On The Radio- Decreasing fish populations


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(flickr/nanarab)

Kasey Dresser| May 20, 2019

This weeks segment looks at how fish populations are decreasing as ocean temperatures continue to increase. 

Transcript: 

Overfishing is not the only factor decreasing fish populations.

This is the Iowa Environmental Focus.

A study published in the journal, Science, tracked the changes of 235 fish and shellfish populations from 1930 to 2010. Throughout that time, the Earth’s ocean temperatures have increased on average by half a degree Celcius.

Eight percent of the fish and shellfish in the study showed depleting populations. Four percent of the populations increased however, since fish like black sea bass thrive in warm water. As water temperatures continue to increase, those gains will not be sustained.

Christopher Free, a quantitative ecologist at the University of California Santa Barbara, referred to this trend as the fish and shellfish reaching their heat thresholds. Currently,124 species of fish and shellfish are on route to becoming an unstable food source.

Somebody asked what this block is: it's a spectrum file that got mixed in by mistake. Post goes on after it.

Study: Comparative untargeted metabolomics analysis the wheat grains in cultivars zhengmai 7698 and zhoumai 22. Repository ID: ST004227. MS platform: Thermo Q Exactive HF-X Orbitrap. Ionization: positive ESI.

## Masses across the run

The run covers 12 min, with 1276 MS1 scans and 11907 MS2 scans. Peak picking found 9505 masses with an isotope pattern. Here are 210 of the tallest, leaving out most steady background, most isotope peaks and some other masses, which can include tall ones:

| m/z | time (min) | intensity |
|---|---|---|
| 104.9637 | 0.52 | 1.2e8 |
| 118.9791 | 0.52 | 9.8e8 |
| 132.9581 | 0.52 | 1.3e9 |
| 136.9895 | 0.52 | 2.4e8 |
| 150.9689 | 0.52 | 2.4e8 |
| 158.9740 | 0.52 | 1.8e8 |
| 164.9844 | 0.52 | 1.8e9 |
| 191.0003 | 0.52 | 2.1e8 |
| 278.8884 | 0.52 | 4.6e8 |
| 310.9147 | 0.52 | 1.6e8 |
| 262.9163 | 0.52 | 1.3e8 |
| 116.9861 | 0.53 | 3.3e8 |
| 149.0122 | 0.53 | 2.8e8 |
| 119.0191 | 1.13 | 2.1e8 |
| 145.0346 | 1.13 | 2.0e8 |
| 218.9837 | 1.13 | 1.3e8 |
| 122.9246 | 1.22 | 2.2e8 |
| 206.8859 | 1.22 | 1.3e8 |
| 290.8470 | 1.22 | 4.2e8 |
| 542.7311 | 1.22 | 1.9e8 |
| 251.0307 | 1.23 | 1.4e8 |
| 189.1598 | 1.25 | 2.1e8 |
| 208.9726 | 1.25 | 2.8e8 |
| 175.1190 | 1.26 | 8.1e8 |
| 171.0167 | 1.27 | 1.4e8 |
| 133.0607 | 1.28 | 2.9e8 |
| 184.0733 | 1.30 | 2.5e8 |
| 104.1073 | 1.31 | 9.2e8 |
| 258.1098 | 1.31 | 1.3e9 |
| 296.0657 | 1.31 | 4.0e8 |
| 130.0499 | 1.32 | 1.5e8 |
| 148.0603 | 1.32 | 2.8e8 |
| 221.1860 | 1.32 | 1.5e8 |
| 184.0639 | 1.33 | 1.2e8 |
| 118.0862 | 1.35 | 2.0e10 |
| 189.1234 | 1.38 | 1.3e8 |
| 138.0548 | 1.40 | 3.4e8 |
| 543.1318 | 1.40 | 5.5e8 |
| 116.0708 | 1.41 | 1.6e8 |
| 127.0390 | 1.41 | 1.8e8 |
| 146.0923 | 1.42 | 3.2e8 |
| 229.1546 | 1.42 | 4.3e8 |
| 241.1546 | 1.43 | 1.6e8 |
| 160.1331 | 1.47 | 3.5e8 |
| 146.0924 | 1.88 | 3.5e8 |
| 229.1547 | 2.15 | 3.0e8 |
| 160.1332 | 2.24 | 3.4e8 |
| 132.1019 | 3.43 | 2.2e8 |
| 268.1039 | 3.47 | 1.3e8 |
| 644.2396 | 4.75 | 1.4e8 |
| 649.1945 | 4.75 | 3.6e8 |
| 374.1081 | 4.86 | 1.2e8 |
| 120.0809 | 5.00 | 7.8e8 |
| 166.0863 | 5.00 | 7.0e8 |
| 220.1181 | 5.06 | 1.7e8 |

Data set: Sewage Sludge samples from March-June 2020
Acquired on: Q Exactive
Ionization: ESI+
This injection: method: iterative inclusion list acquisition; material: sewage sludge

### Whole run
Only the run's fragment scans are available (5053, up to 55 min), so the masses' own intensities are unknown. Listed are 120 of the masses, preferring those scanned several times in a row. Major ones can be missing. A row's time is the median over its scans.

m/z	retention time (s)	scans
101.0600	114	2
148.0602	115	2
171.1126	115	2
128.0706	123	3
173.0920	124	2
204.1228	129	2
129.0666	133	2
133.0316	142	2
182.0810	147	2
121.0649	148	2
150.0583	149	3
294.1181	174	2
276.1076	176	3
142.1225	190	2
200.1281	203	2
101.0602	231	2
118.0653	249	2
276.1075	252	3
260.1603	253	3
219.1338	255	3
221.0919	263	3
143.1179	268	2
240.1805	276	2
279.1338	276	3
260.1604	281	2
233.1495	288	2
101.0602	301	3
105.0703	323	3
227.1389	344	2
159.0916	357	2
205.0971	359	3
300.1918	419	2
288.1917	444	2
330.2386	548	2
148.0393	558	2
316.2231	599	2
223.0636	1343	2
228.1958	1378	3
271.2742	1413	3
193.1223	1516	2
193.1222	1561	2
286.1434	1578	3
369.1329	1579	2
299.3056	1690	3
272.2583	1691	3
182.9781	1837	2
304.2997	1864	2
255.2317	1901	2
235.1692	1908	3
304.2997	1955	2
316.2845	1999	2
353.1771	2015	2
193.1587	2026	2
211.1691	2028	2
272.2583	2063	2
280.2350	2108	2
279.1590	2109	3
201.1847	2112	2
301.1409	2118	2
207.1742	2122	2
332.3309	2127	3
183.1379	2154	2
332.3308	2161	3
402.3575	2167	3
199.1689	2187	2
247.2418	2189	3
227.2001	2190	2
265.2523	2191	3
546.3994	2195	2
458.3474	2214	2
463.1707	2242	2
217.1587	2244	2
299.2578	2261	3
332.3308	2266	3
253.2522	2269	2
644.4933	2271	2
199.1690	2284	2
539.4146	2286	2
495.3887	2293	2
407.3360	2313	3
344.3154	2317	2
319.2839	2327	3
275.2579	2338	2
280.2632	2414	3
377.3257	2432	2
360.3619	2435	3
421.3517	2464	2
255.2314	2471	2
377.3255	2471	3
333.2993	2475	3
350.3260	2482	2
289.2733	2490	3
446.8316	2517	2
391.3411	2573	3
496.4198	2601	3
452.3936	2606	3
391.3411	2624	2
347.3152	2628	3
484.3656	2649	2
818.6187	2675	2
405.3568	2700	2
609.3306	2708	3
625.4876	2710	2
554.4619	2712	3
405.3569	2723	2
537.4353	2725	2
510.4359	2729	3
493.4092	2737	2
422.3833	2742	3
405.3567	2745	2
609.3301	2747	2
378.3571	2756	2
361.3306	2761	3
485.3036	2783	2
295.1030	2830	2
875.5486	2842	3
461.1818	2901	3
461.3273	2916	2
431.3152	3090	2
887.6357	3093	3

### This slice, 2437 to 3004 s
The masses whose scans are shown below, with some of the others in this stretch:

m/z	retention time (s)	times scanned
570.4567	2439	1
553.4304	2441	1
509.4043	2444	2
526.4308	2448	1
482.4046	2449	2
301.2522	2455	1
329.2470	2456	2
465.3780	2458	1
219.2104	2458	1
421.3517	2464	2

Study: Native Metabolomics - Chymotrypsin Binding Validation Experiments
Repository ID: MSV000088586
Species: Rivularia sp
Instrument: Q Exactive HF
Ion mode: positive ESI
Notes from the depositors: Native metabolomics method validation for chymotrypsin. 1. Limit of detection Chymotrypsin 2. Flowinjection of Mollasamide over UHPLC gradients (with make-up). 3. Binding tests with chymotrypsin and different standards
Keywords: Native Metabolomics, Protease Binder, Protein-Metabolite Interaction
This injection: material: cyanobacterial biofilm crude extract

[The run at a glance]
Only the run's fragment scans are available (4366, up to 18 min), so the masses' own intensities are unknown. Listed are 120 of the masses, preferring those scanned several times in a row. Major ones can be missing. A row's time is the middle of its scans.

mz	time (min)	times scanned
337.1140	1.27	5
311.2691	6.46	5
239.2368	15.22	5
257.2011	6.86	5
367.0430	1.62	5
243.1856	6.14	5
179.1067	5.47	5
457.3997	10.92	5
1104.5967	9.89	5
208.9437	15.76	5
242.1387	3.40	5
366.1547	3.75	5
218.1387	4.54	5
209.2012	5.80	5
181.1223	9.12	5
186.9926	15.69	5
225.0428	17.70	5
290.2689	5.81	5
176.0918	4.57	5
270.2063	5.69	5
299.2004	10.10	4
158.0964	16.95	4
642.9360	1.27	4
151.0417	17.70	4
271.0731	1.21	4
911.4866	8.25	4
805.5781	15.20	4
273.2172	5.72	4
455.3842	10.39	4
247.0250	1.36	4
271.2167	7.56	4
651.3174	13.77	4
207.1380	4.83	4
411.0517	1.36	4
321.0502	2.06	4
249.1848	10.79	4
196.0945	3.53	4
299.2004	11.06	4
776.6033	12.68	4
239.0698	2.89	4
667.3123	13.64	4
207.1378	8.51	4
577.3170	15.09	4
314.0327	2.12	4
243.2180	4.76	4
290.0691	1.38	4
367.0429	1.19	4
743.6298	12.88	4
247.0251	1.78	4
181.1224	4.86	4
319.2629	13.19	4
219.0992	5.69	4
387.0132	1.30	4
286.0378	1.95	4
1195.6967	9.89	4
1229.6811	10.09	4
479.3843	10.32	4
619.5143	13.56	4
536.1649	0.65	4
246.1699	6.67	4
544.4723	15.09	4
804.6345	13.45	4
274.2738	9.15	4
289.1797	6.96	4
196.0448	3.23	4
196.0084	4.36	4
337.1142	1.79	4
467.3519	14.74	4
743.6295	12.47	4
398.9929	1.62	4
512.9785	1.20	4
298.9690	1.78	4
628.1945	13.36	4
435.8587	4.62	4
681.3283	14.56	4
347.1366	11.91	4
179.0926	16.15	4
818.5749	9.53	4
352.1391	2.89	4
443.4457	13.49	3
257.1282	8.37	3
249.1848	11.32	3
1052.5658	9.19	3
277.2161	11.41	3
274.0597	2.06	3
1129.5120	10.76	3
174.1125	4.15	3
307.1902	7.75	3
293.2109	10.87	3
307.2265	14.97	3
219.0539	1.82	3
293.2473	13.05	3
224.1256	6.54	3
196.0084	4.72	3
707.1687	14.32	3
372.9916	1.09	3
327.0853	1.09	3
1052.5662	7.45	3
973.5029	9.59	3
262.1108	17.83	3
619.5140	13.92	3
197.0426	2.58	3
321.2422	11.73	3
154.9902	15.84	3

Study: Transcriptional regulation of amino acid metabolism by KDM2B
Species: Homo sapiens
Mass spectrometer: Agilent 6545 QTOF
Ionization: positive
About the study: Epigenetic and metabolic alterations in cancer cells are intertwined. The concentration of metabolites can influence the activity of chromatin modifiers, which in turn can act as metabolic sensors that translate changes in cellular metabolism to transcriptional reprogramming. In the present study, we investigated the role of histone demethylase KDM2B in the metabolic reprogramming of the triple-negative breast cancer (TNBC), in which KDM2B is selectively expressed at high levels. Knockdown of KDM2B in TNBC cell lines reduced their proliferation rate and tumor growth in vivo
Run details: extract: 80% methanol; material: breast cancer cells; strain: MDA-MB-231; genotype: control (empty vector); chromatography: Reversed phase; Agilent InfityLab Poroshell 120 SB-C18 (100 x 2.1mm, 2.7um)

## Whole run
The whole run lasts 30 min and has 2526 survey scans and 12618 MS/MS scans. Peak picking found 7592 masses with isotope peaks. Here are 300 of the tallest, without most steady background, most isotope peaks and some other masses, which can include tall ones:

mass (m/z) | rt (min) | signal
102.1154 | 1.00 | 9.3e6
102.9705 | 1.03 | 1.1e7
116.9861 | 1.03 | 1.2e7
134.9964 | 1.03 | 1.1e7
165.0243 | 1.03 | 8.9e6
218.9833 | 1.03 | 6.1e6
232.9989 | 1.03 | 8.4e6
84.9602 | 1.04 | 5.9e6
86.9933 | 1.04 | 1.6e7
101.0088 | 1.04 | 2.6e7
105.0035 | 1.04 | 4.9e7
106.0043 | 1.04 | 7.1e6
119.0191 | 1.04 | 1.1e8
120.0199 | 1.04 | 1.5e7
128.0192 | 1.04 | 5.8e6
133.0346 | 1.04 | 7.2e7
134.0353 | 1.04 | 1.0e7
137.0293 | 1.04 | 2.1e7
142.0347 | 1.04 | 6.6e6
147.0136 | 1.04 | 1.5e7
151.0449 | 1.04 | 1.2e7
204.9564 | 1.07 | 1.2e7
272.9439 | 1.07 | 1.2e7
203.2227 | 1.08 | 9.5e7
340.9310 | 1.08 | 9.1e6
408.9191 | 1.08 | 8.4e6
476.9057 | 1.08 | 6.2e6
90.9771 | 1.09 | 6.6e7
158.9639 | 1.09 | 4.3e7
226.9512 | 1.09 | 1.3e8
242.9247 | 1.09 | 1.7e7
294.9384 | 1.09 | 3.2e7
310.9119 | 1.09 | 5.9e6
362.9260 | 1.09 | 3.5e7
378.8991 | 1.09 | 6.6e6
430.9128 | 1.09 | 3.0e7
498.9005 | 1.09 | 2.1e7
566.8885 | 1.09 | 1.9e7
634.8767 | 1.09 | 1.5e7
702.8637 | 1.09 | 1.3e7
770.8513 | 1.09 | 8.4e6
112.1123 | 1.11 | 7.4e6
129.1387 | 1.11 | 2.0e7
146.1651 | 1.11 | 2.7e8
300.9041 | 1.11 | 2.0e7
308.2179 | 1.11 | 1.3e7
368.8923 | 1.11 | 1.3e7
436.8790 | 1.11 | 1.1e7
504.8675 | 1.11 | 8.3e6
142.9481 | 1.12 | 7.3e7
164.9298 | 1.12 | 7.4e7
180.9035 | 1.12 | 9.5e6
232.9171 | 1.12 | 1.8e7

3.2 billion people worldwide rely on seafood as their primary source of protein. These findings are meant to inform local fisheries of the changing populations so they can begin to take these findings into account.

For more information, visit Iowa environmental focus dot org.

From the UI Center for Global and Regional Environmental Research, I’m Sara E. Mason.

 

University of Iowa flood Recovery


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University of Iowa campus flooded (flickr.)

Ayotoluwafunmi Ogunwusi | May 17th, 2019

Flash back to the 2008 flood that caused so much damage to the University of Iowa, here we are almost 11 years later and it looks like global warming is forcing us to get prepared for whatever may come our way.

Back in 1905, the university had been warned by landscape architects, not to build so close to the water, as it could cause problems, but the university was struggling to find land. Due to the flooding, over 20 building were affected on the university of Iowa campus. The flood made costly calls for change, causing the university to spend millions for the damages.